What is Transmaterial Worlding and Why Pay Attention? - Gail Simon, Ph.D. and Leah Salter, Ph.D.

What is Transmaterial Worlding and Why Pay Attention? – Gail Simon, Ph.D. and Leah Salter, Ph.D.

Transmaterial worlding invites us to acknowledge that we are merely co-inhabitors of this planet. This provokes us to pay attention and accept that we are making our co-inhabitation or breaking it with each breath we take, each word we utter, and with our each and every action. The human species as all powerful and in control is a socio-cultural construct. We are becoming increasingly awakened to listen to what different parts of the world are communicating. Is humankind really in control of the world? What else does it take to value ALL matter to co-create a more just and equitable world for humans, and for other animate and inanimate matter?

Season 5 is a Collaboration with the Taos Institute

This season of the Positivity Strategist podcast is a collaboration with the Taos Institute. We’re focusing on the topic of Constructionist Practices as Social Innovation. My guests in this season are Taos Institute Associates who’ve contributed to The Sage Handbook of Social Constructionist Practice. [Links are below.]

Authors’ Bios and Chapter Title

Gail Simon, Ph.D. co-author of The Sage Handbook of Social Constructionist Practice

Gail Simon, Ph.D. is editor of Murmurations: Journal of Transformative Systemic Practice which encourages innovative writing about systemic social constructionist practice. She leads a professional doctorate in practitioner research at the University of Bedfordshire, UK. As an academic research practitioner, Gail is interested in how to co-create community resilience in public and private spaces, how to generate transdisciplinary know-how, and how to work alongside others for a more equitable world.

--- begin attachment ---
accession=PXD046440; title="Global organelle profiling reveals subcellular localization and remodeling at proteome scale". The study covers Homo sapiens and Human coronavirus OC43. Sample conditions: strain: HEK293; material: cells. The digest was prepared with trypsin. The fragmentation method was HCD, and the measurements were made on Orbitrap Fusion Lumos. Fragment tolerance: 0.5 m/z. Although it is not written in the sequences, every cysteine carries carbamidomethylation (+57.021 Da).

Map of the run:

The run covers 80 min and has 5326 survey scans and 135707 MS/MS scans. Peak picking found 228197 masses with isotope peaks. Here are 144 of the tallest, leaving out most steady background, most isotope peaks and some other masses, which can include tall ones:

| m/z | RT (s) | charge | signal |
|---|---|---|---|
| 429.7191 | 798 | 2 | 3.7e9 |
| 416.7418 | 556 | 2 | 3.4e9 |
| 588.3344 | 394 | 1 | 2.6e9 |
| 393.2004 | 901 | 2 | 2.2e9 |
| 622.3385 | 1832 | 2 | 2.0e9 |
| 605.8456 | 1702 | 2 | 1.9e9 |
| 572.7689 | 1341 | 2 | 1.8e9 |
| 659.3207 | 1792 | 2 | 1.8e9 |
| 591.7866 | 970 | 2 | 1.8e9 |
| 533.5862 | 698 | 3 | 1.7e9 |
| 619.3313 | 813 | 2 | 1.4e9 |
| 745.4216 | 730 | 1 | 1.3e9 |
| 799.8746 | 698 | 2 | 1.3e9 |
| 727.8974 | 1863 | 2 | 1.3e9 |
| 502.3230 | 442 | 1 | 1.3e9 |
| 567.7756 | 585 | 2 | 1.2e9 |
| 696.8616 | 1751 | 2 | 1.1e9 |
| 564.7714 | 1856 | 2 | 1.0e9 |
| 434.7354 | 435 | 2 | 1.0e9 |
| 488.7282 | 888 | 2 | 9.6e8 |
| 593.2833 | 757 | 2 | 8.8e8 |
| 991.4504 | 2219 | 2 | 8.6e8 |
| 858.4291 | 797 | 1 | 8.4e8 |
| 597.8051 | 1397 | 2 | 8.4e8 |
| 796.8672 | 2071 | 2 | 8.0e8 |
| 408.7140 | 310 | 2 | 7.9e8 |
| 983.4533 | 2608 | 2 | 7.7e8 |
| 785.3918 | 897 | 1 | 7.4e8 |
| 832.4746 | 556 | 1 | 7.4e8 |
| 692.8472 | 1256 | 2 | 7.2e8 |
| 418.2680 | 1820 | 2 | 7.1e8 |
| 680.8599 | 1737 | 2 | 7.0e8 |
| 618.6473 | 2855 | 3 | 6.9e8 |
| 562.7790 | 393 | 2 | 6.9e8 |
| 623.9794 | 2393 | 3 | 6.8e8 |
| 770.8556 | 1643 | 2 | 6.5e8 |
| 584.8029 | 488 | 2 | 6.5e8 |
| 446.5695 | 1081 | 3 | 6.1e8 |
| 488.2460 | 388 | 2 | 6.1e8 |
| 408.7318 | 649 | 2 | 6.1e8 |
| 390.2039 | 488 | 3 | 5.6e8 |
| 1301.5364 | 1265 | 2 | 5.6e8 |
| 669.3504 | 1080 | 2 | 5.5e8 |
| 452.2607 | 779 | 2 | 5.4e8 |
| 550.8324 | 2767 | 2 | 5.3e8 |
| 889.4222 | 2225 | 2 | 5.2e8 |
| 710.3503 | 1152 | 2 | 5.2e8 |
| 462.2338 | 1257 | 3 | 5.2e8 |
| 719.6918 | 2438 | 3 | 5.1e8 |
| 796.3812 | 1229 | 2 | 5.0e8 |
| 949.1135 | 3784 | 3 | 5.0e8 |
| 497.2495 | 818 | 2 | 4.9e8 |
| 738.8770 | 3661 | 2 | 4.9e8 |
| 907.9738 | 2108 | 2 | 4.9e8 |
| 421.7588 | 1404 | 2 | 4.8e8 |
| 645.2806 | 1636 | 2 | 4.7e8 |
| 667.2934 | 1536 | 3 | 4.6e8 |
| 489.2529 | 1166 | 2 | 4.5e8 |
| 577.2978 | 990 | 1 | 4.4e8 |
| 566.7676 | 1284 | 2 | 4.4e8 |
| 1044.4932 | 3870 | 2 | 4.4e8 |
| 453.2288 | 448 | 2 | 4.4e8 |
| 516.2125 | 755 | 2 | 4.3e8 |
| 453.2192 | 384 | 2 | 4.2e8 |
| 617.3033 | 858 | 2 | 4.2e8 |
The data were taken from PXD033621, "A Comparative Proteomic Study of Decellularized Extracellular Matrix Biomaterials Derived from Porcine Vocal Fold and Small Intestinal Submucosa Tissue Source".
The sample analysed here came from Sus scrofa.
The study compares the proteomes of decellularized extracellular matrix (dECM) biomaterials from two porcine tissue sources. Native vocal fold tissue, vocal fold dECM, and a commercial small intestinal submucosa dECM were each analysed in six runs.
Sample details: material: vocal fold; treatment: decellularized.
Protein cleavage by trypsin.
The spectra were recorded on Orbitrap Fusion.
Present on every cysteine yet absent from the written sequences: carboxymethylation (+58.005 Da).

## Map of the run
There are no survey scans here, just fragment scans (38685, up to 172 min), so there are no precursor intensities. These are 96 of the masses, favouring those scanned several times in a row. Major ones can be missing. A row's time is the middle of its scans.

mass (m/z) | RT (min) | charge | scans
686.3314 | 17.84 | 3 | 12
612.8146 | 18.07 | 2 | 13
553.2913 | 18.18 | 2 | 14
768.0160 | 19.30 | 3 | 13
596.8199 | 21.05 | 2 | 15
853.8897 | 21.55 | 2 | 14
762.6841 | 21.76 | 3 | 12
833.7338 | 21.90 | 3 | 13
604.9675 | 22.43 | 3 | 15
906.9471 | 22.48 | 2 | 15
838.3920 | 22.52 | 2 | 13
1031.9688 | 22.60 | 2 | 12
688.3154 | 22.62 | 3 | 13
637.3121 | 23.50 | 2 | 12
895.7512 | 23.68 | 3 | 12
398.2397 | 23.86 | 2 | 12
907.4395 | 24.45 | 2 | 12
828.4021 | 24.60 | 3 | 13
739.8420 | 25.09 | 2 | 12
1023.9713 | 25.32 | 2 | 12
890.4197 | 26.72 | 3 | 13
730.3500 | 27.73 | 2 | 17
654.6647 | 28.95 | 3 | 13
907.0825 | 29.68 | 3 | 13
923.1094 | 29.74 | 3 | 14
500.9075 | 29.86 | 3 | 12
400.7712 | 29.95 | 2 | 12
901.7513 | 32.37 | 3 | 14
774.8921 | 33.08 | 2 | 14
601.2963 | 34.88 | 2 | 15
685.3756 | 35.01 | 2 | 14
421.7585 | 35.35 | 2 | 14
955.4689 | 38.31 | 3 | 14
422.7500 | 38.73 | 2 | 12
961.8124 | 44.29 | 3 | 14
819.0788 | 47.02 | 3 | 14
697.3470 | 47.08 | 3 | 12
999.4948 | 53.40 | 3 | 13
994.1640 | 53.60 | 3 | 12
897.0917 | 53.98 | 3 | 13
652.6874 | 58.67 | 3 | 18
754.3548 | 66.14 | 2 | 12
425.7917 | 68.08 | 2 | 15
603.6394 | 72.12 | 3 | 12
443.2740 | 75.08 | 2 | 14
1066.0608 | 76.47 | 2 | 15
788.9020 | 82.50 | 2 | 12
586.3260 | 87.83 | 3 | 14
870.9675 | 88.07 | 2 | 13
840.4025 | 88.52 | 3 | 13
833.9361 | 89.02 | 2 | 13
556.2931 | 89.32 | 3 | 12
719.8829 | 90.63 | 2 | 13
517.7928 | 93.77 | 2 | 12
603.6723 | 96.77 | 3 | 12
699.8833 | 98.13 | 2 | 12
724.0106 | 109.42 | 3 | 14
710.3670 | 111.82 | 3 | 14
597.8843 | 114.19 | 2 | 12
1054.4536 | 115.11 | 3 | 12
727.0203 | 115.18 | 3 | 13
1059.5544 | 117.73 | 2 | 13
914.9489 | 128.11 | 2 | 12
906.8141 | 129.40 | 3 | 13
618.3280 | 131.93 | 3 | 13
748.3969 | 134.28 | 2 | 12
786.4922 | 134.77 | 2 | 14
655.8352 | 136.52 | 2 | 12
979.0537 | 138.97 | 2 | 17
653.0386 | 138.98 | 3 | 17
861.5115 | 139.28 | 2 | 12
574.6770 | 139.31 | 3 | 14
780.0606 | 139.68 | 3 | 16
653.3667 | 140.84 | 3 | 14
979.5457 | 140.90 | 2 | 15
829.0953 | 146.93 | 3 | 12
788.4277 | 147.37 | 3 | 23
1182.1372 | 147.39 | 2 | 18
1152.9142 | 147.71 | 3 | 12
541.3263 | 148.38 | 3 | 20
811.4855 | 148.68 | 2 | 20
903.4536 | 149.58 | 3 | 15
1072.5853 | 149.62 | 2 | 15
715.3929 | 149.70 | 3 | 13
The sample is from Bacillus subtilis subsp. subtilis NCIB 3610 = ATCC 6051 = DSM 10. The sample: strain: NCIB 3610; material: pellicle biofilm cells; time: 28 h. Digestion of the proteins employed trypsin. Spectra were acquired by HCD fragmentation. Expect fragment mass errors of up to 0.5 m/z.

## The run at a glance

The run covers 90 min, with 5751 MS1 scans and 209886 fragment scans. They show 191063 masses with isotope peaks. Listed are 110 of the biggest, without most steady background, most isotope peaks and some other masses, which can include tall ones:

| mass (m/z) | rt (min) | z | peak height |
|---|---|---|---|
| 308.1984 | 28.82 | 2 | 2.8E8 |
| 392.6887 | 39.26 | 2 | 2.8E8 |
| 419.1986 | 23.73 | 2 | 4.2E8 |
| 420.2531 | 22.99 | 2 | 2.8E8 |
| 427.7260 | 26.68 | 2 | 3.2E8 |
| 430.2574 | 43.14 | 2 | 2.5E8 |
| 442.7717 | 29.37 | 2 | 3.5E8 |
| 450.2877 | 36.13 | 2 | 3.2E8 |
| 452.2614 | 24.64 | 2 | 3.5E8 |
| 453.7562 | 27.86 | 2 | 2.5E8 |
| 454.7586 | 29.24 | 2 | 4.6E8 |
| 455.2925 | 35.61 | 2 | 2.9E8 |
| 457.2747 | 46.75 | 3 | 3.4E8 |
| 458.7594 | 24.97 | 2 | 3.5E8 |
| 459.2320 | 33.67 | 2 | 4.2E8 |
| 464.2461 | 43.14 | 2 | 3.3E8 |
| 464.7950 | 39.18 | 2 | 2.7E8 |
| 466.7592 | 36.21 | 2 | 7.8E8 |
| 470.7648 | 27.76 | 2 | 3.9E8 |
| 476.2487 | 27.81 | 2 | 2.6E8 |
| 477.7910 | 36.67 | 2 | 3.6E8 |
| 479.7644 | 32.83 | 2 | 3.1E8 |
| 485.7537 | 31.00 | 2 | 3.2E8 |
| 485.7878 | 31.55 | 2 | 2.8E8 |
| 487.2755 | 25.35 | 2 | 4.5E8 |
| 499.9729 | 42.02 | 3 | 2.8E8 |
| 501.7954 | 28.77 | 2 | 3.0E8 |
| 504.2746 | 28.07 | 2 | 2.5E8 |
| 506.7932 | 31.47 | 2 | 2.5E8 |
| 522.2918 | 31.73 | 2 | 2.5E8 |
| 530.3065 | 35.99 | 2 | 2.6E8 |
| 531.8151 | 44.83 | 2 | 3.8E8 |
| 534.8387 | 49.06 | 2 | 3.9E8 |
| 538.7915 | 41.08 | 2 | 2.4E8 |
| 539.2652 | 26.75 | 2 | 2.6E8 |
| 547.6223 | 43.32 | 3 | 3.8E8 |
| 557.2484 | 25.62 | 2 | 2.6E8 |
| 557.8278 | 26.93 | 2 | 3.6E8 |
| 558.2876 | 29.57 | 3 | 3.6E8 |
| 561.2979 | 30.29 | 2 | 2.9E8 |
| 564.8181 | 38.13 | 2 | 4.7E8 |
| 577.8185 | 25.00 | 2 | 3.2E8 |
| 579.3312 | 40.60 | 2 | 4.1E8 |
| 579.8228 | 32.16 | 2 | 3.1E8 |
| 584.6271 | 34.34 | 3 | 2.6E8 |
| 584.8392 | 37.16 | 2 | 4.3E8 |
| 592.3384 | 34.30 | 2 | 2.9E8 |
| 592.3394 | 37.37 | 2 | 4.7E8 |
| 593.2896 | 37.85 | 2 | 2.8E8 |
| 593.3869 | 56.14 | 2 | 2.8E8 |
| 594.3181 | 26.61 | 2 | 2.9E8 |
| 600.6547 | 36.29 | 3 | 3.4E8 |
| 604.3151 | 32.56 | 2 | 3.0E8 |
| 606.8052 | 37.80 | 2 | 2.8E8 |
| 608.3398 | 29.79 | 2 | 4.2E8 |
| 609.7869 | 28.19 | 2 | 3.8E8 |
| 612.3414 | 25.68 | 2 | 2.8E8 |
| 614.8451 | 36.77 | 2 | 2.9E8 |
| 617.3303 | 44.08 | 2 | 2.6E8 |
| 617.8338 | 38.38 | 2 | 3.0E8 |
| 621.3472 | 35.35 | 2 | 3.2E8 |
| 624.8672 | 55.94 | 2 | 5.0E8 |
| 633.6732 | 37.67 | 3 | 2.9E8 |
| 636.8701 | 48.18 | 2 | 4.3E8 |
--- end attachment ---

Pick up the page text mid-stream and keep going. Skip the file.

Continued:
Leah Salter
Leah Salter, Ph.D. co-author of The Sage Handbook of Social Constructionist Practice

Leah Salter, Ph.D. is a systemic psychotherapist and supervisor working in the National Health Service (NHS) Wales. Leah is a doctoral supervisor and visiting lecturer at the University of Bedfordshire, UK. She is a Director for The Centre for Systemic Studies in Wales, UK and also teaches with The Family Institute Wales. Her main areas of experience in both practice and research are women’s mental health and wellbeing, sexual violence and childhood sexual abuse. Leah’s research interests include research as activism, storytelling for health, practice-based research, and solidarity practices. She is on the Editorial board for Murmurations: Journal of Transformative Systemic Practice.

Chapter Title: Transmaterial Worlding as Inquiry

Human Influence Over Time

People rushing at station -
Photographer: Martin Adams | Source: Unsplash

To appreciate the actuality of transmaterial worlding, (the term first coined by Karen Barad in 2007) we start by acknowledging that human activity has been influencing the planet and all its co-inhabitants and systems in some form or another going back more than two millions years. We have been not just living on the planet, but also we have have been changing it and shaping it. When we take the perspective of social construction, we recognize the relational aspects of our co-existence offers us meaning and appreciation of the interconnectedness and the wholeness of all that exists.